N.G. Chandavarkar, J.
1. This is an appeal from an order of acquittal, passed by the Sessions Judge of Nasik. The accused, a servant of the Sinnar Municipality, was tried before the First Class Magistrate, Yeola Division, for the offence of criminal breach of trust by a public servant, in respect of Rs. 19 odd, and found guilty. In appeal the Sessions Judge has quashed the conviction, on the ground of the acquittal of the accused at a previous trial, where he had been tried for criminal breach of trust in respect of Rs. 12 odd, alleged to have been misappropriated during the same period as that to which the Rs. 19 related.
2. The learned Sessions Judge's reasoning is that the trial for criminal breach of trust in respect of Rs. 12 must be treated as having been for the same offence as that in respect of Rs. 19; because both these sums were alleged to have been misappropriated during the same period, that is, from July 1907 to 1908. The learned Judge is of opinion that when the prosecution had made its election under Section 222, Clause 2, and the proviso thereto, of Act V of 1898, by choosing some out of the different amounts misappropriated during the period, they were estopped by the provisions of Section 403 of the Criminal Procedure Code from instituting any further prosecution in respect of any fresh items covering the same period.
3. That reasoning of the learned Judge is, in our opinion, founded on a misinterpretation both of the language and the scope and object of the provisions which bear upon the question which we are now considering. The general rule is that contained in Section 233 of the Code, namely, that for every distinct offence of which any person is accused there shall be a separate charge, and every such charge shall be tried separately. To that there are several exceptions. Those exceptions are contained in Sections 234, 235, 236 and 239. Now, the exception material for our purposes here is that embodied in Section 234, which says that, although as a rule every charge must have a separate trial, yet you can have several charges not exceeding three at one trial provided, Ist, the offences charged are of the same kind; and, secondly, the offences in respect of those charges must have occurred within the space of twelve months from the first to the last of such offences. In other words, where there have been defalcations in respect of different items, in the course of twelve months, then the Court can try a man in respect of three offences by selecting different items, combining these items into one lump sum, and making the selection so as to get at three sums, the appropriation of each constituting an offence by itself.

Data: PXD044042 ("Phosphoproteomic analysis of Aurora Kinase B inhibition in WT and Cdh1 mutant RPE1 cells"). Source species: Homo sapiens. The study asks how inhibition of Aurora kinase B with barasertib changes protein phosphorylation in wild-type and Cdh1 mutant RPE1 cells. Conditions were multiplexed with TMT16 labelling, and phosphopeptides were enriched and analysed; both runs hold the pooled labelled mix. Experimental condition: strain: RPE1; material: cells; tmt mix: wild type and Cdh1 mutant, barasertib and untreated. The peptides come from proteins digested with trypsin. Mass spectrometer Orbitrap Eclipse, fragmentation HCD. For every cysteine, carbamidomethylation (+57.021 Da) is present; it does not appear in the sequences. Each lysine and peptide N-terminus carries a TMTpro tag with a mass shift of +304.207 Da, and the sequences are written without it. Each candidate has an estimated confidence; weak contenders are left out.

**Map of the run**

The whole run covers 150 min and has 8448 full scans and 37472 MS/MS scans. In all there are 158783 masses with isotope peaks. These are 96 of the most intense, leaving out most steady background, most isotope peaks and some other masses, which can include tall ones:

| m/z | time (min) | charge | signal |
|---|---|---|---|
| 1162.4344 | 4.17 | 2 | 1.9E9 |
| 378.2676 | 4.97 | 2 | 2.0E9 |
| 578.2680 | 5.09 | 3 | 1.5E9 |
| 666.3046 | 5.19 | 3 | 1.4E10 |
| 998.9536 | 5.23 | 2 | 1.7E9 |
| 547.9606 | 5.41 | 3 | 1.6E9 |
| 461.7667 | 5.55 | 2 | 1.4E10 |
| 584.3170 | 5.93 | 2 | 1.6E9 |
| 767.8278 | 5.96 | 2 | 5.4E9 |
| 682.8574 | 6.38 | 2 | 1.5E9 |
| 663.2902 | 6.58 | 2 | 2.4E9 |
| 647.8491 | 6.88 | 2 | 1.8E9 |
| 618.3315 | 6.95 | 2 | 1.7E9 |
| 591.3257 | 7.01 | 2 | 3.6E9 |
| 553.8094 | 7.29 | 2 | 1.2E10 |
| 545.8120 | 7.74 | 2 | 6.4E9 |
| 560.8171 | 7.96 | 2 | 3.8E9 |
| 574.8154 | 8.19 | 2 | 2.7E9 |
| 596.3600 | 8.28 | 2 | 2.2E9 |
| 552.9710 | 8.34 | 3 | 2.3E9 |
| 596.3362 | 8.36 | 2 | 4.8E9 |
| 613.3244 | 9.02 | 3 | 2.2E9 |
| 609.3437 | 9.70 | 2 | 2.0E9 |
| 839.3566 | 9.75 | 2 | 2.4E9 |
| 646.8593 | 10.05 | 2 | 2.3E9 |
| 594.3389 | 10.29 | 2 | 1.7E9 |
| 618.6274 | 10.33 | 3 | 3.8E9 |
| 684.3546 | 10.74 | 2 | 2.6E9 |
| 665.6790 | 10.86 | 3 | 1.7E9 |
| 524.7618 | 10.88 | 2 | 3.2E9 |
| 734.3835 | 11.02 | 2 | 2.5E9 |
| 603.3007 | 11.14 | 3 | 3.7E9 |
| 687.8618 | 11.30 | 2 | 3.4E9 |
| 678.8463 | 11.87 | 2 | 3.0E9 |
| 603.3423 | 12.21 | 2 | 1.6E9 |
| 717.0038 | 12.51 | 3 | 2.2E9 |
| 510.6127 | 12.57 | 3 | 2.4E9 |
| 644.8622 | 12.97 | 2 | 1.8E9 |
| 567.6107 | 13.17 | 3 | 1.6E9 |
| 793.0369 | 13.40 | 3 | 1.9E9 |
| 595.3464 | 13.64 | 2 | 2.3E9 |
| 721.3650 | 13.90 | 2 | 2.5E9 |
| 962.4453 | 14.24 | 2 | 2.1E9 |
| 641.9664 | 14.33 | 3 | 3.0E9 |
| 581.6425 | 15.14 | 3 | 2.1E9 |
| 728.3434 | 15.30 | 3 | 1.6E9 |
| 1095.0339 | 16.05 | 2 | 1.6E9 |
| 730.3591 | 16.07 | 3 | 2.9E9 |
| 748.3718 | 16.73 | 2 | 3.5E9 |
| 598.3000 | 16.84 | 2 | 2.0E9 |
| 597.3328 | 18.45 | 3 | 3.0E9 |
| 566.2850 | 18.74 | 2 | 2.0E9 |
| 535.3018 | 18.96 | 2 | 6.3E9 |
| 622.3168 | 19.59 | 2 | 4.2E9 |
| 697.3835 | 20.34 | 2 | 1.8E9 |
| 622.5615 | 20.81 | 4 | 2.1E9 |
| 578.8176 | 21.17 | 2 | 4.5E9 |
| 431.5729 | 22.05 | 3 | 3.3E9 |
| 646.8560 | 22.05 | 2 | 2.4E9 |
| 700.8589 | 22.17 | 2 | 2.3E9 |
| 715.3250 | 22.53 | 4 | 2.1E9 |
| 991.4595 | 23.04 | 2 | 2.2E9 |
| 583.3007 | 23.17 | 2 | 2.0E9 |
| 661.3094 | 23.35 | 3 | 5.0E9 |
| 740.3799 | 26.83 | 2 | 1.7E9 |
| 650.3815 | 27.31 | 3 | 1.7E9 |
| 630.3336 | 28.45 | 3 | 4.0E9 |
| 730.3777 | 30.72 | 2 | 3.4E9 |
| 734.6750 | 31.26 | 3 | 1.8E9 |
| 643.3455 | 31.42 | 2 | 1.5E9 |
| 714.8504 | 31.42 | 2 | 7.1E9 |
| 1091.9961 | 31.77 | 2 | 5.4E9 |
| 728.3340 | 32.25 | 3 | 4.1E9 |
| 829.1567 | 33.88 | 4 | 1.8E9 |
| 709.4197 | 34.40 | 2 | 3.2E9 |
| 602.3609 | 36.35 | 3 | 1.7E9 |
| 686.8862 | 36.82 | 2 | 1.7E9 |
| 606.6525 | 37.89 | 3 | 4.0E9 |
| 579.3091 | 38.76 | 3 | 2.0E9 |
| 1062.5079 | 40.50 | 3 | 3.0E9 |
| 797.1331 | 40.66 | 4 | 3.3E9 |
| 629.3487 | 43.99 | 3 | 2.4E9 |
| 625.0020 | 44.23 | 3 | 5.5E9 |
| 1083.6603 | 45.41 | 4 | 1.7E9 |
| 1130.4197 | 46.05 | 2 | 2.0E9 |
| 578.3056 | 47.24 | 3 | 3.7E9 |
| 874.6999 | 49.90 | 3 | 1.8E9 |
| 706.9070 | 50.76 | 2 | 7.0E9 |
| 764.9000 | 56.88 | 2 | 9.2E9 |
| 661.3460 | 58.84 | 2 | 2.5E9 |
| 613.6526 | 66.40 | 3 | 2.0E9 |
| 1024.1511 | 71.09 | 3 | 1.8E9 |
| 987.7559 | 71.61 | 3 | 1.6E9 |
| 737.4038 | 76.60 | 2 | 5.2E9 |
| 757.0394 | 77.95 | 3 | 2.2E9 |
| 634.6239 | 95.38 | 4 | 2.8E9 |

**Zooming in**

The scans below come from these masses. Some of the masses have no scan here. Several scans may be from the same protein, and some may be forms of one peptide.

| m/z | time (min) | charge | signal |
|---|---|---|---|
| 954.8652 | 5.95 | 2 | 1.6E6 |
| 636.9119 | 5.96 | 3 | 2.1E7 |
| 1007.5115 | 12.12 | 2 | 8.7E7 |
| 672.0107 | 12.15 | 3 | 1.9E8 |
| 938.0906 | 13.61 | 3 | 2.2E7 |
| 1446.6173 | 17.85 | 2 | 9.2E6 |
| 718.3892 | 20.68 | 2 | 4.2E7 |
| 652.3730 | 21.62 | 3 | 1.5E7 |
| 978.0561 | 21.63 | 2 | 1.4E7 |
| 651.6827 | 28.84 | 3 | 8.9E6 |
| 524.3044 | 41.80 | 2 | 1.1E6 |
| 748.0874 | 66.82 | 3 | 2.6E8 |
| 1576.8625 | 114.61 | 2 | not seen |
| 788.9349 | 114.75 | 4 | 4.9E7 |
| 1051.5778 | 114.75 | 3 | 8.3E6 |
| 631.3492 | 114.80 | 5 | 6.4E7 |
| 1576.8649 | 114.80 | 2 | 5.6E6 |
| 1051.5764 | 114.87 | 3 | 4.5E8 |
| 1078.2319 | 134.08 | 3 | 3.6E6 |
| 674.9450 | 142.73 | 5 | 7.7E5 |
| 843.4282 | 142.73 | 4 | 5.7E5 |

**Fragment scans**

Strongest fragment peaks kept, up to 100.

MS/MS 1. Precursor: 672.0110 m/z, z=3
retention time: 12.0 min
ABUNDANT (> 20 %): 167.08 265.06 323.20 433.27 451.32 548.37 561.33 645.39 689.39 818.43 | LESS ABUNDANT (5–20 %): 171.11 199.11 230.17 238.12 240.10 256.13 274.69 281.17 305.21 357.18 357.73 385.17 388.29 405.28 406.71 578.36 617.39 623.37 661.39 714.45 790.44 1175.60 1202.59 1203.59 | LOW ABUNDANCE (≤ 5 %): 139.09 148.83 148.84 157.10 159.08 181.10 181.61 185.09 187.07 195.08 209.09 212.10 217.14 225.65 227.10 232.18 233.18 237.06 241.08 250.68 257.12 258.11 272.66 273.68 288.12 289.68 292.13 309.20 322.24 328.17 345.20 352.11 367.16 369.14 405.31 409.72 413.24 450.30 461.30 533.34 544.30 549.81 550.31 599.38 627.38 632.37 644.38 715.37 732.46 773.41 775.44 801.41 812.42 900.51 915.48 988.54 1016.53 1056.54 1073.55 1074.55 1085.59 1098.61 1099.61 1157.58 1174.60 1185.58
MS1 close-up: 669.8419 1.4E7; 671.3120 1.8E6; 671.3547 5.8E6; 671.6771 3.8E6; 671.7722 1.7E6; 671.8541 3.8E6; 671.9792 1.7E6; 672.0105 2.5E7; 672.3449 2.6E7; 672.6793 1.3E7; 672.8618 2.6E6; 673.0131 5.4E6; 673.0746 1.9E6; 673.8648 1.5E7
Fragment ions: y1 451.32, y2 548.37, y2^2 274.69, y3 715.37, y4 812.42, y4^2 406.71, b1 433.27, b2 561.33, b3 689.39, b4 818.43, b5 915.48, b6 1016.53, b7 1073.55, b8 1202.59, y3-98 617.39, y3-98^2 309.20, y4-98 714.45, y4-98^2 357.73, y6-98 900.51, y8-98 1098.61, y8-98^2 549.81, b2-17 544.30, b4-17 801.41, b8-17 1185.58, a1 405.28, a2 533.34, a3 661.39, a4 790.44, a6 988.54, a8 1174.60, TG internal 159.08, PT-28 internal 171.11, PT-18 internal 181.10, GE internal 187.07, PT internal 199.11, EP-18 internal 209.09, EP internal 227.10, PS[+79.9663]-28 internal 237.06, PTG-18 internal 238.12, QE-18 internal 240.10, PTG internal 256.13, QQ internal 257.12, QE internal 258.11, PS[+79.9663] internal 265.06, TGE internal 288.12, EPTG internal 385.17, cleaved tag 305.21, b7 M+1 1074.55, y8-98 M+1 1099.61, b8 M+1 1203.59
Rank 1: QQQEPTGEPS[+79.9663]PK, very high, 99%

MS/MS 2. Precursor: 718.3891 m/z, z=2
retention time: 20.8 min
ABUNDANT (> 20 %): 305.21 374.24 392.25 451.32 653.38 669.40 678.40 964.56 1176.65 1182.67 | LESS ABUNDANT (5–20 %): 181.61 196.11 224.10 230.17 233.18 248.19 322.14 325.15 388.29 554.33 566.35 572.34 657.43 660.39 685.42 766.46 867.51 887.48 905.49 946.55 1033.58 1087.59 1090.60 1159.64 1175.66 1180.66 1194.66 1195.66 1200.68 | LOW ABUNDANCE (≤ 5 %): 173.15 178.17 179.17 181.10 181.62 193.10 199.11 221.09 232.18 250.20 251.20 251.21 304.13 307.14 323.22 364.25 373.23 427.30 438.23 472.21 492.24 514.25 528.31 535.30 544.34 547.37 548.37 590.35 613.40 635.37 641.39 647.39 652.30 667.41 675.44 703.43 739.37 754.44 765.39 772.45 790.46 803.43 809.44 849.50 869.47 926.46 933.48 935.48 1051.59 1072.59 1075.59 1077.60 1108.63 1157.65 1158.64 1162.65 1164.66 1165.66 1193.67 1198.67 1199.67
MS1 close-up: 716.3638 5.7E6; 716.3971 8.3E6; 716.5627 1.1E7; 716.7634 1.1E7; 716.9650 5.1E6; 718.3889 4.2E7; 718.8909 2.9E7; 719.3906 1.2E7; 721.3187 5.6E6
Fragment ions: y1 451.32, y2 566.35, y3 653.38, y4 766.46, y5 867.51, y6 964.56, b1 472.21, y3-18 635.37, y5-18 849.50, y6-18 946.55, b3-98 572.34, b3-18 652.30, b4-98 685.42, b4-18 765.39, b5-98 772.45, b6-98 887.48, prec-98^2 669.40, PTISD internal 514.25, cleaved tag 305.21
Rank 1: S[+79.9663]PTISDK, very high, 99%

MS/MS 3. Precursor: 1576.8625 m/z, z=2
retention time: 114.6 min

4. Then Section 222 comes in which engrafts another exception upon the rule, but it is not an exception of the same kind as Section 234, It is an exception rather to another general rule, viz., that at a trial for an offence certain particulars must be given in the charge. Section 222, Clause 2, modifies that rule as to charges of criminal breach of trust, &c.;, but does not restrict in any way the scope and object of Section 234.
5. We must, for these reasons, overrule the decision of the learned Sessions Judge on the point of law on which he has disposed of the case, and as Mr. Rangnekar wishes to support the order of acquittal on the merits, we adjourn the further hearing to such date as may be fixed, after the learned Government Pleader has supplied himself with copies of the evidence.